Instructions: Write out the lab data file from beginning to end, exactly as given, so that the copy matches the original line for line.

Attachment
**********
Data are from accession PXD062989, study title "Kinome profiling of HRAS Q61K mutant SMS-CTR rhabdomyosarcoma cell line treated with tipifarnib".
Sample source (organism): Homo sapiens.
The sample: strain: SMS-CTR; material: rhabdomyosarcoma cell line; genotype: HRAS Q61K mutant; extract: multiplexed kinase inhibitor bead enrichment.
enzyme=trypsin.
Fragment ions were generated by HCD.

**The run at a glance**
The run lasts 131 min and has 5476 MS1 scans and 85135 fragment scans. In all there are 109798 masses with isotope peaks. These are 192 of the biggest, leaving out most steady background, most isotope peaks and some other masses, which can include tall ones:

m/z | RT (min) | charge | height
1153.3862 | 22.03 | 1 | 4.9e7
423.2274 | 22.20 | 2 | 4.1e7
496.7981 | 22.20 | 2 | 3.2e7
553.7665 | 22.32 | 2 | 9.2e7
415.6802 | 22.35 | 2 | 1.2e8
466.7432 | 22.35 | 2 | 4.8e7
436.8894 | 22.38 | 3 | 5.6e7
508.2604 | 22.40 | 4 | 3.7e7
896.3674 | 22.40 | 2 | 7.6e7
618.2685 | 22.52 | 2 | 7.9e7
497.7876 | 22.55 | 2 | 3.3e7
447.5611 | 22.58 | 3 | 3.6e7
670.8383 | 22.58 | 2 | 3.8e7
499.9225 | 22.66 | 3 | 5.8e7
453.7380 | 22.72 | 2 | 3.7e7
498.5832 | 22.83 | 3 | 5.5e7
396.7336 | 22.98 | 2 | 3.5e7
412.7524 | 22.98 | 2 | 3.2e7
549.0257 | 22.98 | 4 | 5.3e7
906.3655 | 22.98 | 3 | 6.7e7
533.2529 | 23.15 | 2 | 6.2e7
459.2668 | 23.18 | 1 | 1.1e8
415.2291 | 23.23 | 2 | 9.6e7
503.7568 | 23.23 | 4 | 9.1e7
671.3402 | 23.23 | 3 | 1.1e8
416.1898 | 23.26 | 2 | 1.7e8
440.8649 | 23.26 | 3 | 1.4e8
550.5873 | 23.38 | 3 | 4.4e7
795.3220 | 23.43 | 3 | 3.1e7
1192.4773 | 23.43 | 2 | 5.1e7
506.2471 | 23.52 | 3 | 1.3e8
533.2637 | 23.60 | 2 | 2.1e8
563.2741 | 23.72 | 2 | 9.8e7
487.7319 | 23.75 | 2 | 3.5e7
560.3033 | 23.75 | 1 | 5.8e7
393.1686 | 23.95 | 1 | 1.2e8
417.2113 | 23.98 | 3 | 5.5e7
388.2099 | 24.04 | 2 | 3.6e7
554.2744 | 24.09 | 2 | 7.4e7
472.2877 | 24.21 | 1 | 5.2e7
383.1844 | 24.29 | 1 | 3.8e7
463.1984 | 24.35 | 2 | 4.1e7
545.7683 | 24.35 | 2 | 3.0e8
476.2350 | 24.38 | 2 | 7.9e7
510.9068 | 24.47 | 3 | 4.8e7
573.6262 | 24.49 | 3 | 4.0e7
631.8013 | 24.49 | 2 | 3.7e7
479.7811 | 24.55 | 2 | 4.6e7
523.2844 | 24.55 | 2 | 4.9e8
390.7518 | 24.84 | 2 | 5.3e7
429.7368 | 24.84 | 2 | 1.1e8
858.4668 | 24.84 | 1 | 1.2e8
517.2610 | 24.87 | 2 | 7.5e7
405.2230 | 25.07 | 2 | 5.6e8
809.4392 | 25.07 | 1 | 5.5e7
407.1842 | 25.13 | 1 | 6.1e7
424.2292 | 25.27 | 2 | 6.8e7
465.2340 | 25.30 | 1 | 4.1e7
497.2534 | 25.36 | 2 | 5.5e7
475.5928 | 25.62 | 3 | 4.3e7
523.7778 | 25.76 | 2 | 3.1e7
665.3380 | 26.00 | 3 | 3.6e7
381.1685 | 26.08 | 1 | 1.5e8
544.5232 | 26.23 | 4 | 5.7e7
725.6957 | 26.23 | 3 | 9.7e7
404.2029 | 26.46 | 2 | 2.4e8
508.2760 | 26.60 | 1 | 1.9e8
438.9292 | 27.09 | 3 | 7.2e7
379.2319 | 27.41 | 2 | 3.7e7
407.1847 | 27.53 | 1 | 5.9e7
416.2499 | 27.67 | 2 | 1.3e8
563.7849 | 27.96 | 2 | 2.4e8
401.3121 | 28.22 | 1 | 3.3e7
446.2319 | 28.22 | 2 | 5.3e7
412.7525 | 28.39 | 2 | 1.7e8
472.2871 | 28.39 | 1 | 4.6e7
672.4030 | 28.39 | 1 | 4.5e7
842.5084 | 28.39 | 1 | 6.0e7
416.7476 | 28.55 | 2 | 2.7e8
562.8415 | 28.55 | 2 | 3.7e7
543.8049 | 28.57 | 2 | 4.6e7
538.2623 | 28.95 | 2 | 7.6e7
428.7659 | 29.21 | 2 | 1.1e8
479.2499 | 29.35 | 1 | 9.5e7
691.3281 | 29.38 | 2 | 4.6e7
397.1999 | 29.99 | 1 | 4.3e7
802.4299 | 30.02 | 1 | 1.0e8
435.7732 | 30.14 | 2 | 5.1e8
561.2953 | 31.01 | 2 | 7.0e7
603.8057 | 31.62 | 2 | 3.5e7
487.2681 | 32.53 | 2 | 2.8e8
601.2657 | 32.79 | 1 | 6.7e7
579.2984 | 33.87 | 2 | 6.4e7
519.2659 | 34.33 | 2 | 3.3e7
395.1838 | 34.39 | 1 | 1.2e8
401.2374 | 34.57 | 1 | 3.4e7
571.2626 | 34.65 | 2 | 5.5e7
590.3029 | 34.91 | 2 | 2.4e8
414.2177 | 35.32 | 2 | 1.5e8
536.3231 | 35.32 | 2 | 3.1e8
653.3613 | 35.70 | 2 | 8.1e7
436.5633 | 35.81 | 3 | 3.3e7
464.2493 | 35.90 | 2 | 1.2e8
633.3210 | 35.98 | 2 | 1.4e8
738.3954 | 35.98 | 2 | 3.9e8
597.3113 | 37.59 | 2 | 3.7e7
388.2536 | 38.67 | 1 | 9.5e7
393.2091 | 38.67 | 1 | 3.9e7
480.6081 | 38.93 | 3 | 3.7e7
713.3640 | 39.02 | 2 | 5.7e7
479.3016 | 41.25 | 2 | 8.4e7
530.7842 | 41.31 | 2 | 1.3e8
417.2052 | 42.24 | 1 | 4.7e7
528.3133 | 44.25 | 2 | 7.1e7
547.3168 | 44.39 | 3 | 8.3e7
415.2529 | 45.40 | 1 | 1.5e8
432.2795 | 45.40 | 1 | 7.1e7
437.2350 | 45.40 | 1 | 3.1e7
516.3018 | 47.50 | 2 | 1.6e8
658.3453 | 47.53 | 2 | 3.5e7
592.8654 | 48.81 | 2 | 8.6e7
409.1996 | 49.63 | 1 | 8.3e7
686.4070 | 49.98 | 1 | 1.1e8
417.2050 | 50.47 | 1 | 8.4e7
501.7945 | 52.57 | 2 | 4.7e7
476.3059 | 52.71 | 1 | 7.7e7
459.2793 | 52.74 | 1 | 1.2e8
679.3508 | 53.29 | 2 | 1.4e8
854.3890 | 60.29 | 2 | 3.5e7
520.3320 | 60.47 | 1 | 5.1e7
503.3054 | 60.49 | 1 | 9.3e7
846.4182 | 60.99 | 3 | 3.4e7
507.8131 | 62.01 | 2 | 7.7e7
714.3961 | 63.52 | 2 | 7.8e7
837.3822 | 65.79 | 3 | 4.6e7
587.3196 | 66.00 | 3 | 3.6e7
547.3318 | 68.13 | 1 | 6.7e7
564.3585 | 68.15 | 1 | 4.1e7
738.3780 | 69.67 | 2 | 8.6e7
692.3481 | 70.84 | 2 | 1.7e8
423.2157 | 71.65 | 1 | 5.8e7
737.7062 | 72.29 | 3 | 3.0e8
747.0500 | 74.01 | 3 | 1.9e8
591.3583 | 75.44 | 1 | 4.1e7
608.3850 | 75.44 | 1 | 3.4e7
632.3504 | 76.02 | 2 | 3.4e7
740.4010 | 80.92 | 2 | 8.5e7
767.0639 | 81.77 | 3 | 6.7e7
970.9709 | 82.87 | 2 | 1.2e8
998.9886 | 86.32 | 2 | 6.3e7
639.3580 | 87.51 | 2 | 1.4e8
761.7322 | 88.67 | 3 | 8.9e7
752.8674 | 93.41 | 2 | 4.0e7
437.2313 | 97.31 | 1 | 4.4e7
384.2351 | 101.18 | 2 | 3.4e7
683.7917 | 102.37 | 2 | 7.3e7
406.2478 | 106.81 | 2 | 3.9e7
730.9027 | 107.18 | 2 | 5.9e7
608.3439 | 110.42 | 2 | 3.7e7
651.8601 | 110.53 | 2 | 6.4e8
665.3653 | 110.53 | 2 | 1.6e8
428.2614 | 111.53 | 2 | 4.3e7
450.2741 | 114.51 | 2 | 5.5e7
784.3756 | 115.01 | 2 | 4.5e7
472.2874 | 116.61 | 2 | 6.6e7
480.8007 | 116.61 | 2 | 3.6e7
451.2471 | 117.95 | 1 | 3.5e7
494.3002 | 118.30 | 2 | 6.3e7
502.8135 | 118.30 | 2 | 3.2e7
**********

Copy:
Data are from accession PXD062989, study title "Kinome profiling of HRAS Q61K mutant SMS-CTR rhabdomyosarcoma cell line treated with tipifarnib".
Sample source (organism): Homo sapiens.
The sample: strain: SMS-CTR; material: rhabdomyosarcoma cell line; genotype: HRAS Q61K mutant; extract: multiplexed kinase inhibitor bead enrichment.
enzyme=trypsin.
Fragment ions were generated by HCD.

**The run at a glance**
The run lasts 131 min and has 5476 MS1 scans and 85135 fragment scans. In all there are 109798 masses with isotope peaks. These are 192 of the biggest, leaving out most steady background, most isotope peaks and some other masses, which can include tall ones:

m/z | RT (min) | charge | height
1153.3862 | 22.03 | 1 | 4.9e7
423.2274 | 22.20 | 2 | 4.1e7
496.7981 | 22.20 | 2 | 3.2e7
553.7665 | 22.32 | 2 | 9.2e7
415.6802 | 22.35 | 2 | 1.2e8
466.7432 | 22.35 | 2 | 4.8e7
436.8894 | 22.38 | 3 | 5.6e7
508.2604 | 22.40 | 4 | 3.7e7
896.3674 | 22.40 | 2 | 7.6e7
618.2685 | 22.52 | 2 | 7.9e7
497.7876 | 22.55 | 2 | 3.3e7
447.5611 | 22.58 | 3 | 3.6e7
670.8383 | 22.58 | 2 | 3.8e7
499.9225 | 22.66 | 3 | 5.8e7
453.7380 | 22.72 | 2 | 3.7e7
498.5832 | 22.83 | 3 | 5.5e7
396.7336 | 22.98 | 2 | 3.5e7
412.7524 | 22.98 | 2 | 3.2e7
549.0257 | 22.98 | 4 | 5.3e7
906.3655 | 22.98 | 3 | 6.7e7
533.2529 | 23.15 | 2 | 6.2e7
459.2668 | 23.18 | 1 | 1.1e8
415.2291 | 23.23 | 2 | 9.6e7
503.7568 | 23.23 | 4 | 9.1e7
671.3402 | 23.23 | 3 | 1.1e8
416.1898 | 23.26 | 2 | 1.7e8
440.8649 | 23.26 | 3 | 1.4e8
550.5873 | 23.38 | 3 | 4.4e7
795.3220 | 23.43 | 3 | 3.1e7
1192.4773 | 23.43 | 2 | 5.1e7
506.2471 | 23.52 | 3 | 1.3e8
533.2637 | 23.60 | 2 | 2.1e8
563.2741 | 23.72 | 2 | 9.8e7
487.7319 | 23.75 | 2 | 3.5e7
560.3033 | 23.75 | 1 | 5.8e7
393.1686 | 23.95 | 1 | 1.2e8
417.2113 | 23.98 | 3 | 5.5e7
388.2099 | 24.04 | 2 | 3.6e7
554.2744 | 24.09 | 2 | 7.4e7
472.2877 | 24.21 | 1 | 5.2e7
383.1844 | 24.29 | 1 | 3.8e7
463.1984 | 24.35 | 2 | 4.1e7
545.7683 | 24.35 | 2 | 3.0e8
476.2350 | 24.38 | 2 | 7.9e7
510.9068 | 24.47 | 3 | 4.8e7
573.6262 | 24.49 | 3 | 4.0e7
631.8013 | 24.49 | 2 | 3.7e7
479.7811 | 24.55 | 2 | 4.6e7
523.2844 | 24.55 | 2 | 4.9e8
390.7518 | 24.84 | 2 | 5.3e7
429.7368 | 24.84 | 2 | 1.1e8
858.4668 | 24.84 | 1 | 1.2e8
517.2610 | 24.87 | 2 | 7.5e7
405.2230 | 25.07 | 2 | 5.6e8
809.4392 | 25.07 | 1 | 5.5e7
407.1842 | 25.13 | 1 | 6.1e7
424.2292 | 25.27 | 2 | 6.8e7
465.2340 | 25.30 | 1 | 4.1e7
497.2534 | 25.36 | 2 | 5.5e7
475.5928 | 25.62 | 3 | 4.3e7
523.7778 | 25.76 | 2 | 3.1e7
665.3380 | 26.00 | 3 | 3.6e7
381.1685 | 26.08 | 1 | 1.5e8
544.5232 | 26.23 | 4 | 5.7e7
725.6957 | 26.23 | 3 | 9.7e7
404.2029 | 26.46 | 2 | 2.4e8
508.2760 | 26.60 | 1 | 1.9e8
438.9292 | 27.09 | 3 | 7.2e7
379.2319 | 27.41 | 2 | 3.7e7
407.1847 | 27.53 | 1 | 5.9e7
416.2499 | 27.67 | 2 | 1.3e8
563.7849 | 27.96 | 2 | 2.4e8
401.3121 | 28.22 | 1 | 3.3e7
446.2319 | 28.22 | 2 | 5.3e7
412.7525 | 28.39 | 2 | 1.7e8
472.2871 | 28.39 | 1 | 4.6e7
672.4030 | 28.39 | 1 | 4.5e7
842.5084 | 28.39 | 1 | 6.0e7
416.7476 | 28.55 | 2 | 2.7e8
562.8415 | 28.55 | 2 | 3.7e7
543.8049 | 28.57 | 2 | 4.6e7
538.2623 | 28.95 | 2 | 7.6e7
428.7659 | 29.21 | 2 | 1.1e8
479.2499 | 29.35 | 1 | 9.5e7
691.3281 | 29.38 | 2 | 4.6e7
397.1999 | 29.99 | 1 | 4.3e7
802.4299 | 30.02 | 1 | 1.0e8
435.7732 | 30.14 | 2 | 5.1e8
561.2953 | 31.01 | 2 | 7.0e7
603.8057 | 31.62 | 2 | 3.5e7
487.2681 | 32.53 | 2 | 2.8e8
601.2657 | 32.79 | 1 | 6.7e7
579.2984 | 33.87 | 2 | 6.4e7
519.2659 | 34.33 | 2 | 3.3e7
395.1838 | 34.39 | 1 | 1.2e8
401.2374 | 34.57 | 1 | 3.4e7
571.2626 | 34.65 | 2 | 5.5e7
590.3029 | 34.91 | 2 | 2.4e8
414.2177 | 35.32 | 2 | 1.5e8
536.3231 | 35.32 | 2 | 3.1e8
653.3613 | 35.70 | 2 | 8.1e7
436.5633 | 35.81 | 3 | 3.3e7
464.2493 | 35.90 | 2 | 1.2e8
633.3210 | 35.98 | 2 | 1.4e8
738.3954 | 35.98 | 2 | 3.9e8
597.3113 | 37.59 | 2 | 3.7e7
388.2536 | 38.67 | 1 | 9.5e7
393.2091 | 38.67 | 1 | 3.9e7
480.6081 | 38.93 | 3 | 3.7e7
713.3640 | 39.02 | 2 | 5.7e7
479.3016 | 41.25 | 2 | 8.4e7
530.7842 | 41.31 | 2 | 1.3e8
417.2052 | 42.24 | 1 | 4.7e7
528.3133 | 44.25 | 2 | 7.1e7
547.3168 | 44.39 | 3 | 8.3e7
415.2529 | 45.40 | 1 | 1.5e8
432.2795 | 45.40 | 1 | 7.1e7
437.2350 | 45.40 | 1 | 3.1e7
516.3018 | 47.50 | 2 | 1.6e8
658.3453 | 47.53 | 2 | 3.5e7
592.8654 | 48.81 | 2 | 8.6e7
409.1996 | 49.63 | 1 | 8.3e7
686.4070 | 49.98 | 1 | 1.1e8
417.2050 | 50.47 | 1 | 8.4e7
501.7945 | 52.57 | 2 | 4.7e7
476.3059 | 52.71 | 1 | 7.7e7
459.2793 | 52.74 | 1 | 1.2e8
679.3508 | 53.29 | 2 | 1.4e8
854.3890 | 60.29 | 2 | 3.5e7
520.3320 | 60.47 | 1 | 5.1e7
503.3054 | 60.49 | 1 | 9.3e7
846.4182 | 60.99 | 3 | 3.4e7
507.8131 | 62.01 | 2 | 7.7e7
714.3961 | 63.52 | 2 | 7.8e7
837.3822 | 65.79 | 3 | 4.6e7
587.3196 | 66.00 | 3 | 3.6e7
547.3318 | 68.13 | 1 | 6.7e7
564.3585 | 68.15 | 1 | 4.1e7
738.3780 | 69.67 | 2 | 8.6e7
692.3481 | 70.84 | 2 | 1.7e8
423.2157 | 71.65 | 1 | 5.8e7
737.7062 | 72.29 | 3 | 3.0e8
747.0500 | 74.01 | 3 | 1.9e8
591.3583 | 75.44 | 1 | 4.1e7
608.3850 | 75.44 | 1 | 3.4e7
632.3504 | 76.02 | 2 | 3.4e7
740.4010 | 80.92 | 2 | 8.5e7
767.0639 | 81.77 | 3 | 6.7e7
970.9709 | 82.87 | 2 | 1.2e8
998.9886 | 86.32 | 2 | 6.3e7
639.3580 | 87.51 | 2 | 1.4e8
761.7322 | 88.67 | 3 | 8.9e7
752.8674 | 93.41 | 2 | 4.0e7
437.2313 | 97.31 | 1 | 4.4e7
384.2351 | 101.18 | 2 | 3.4e7
683.7917 | 102.37 | 2 | 7.3e7
406.2478 | 106.81 | 2 | 3.9e7
730.9027 | 107.18 | 2 | 5.9e7
608.3439 | 110.42 | 2 | 3.7e7
651.8601 | 110.53 | 2 | 6.4e8
665.3653 | 110.53 | 2 | 1.6e8
428.2614 | 111.53 | 2 | 4.3e7
450.2741 | 114.51 | 2 | 5.5e7
784.3756 | 115.01 | 2 | 4.5e7
472.2874 | 116.61 | 2 | 6.6e7
480.8007 | 116.61 | 2 | 3.6e7
451.2471 | 117.95 | 1 | 3.5e7
494.3002 | 118.30 | 2 | 6.3e7
502.8135 | 118.30 | 2 | 3.2e7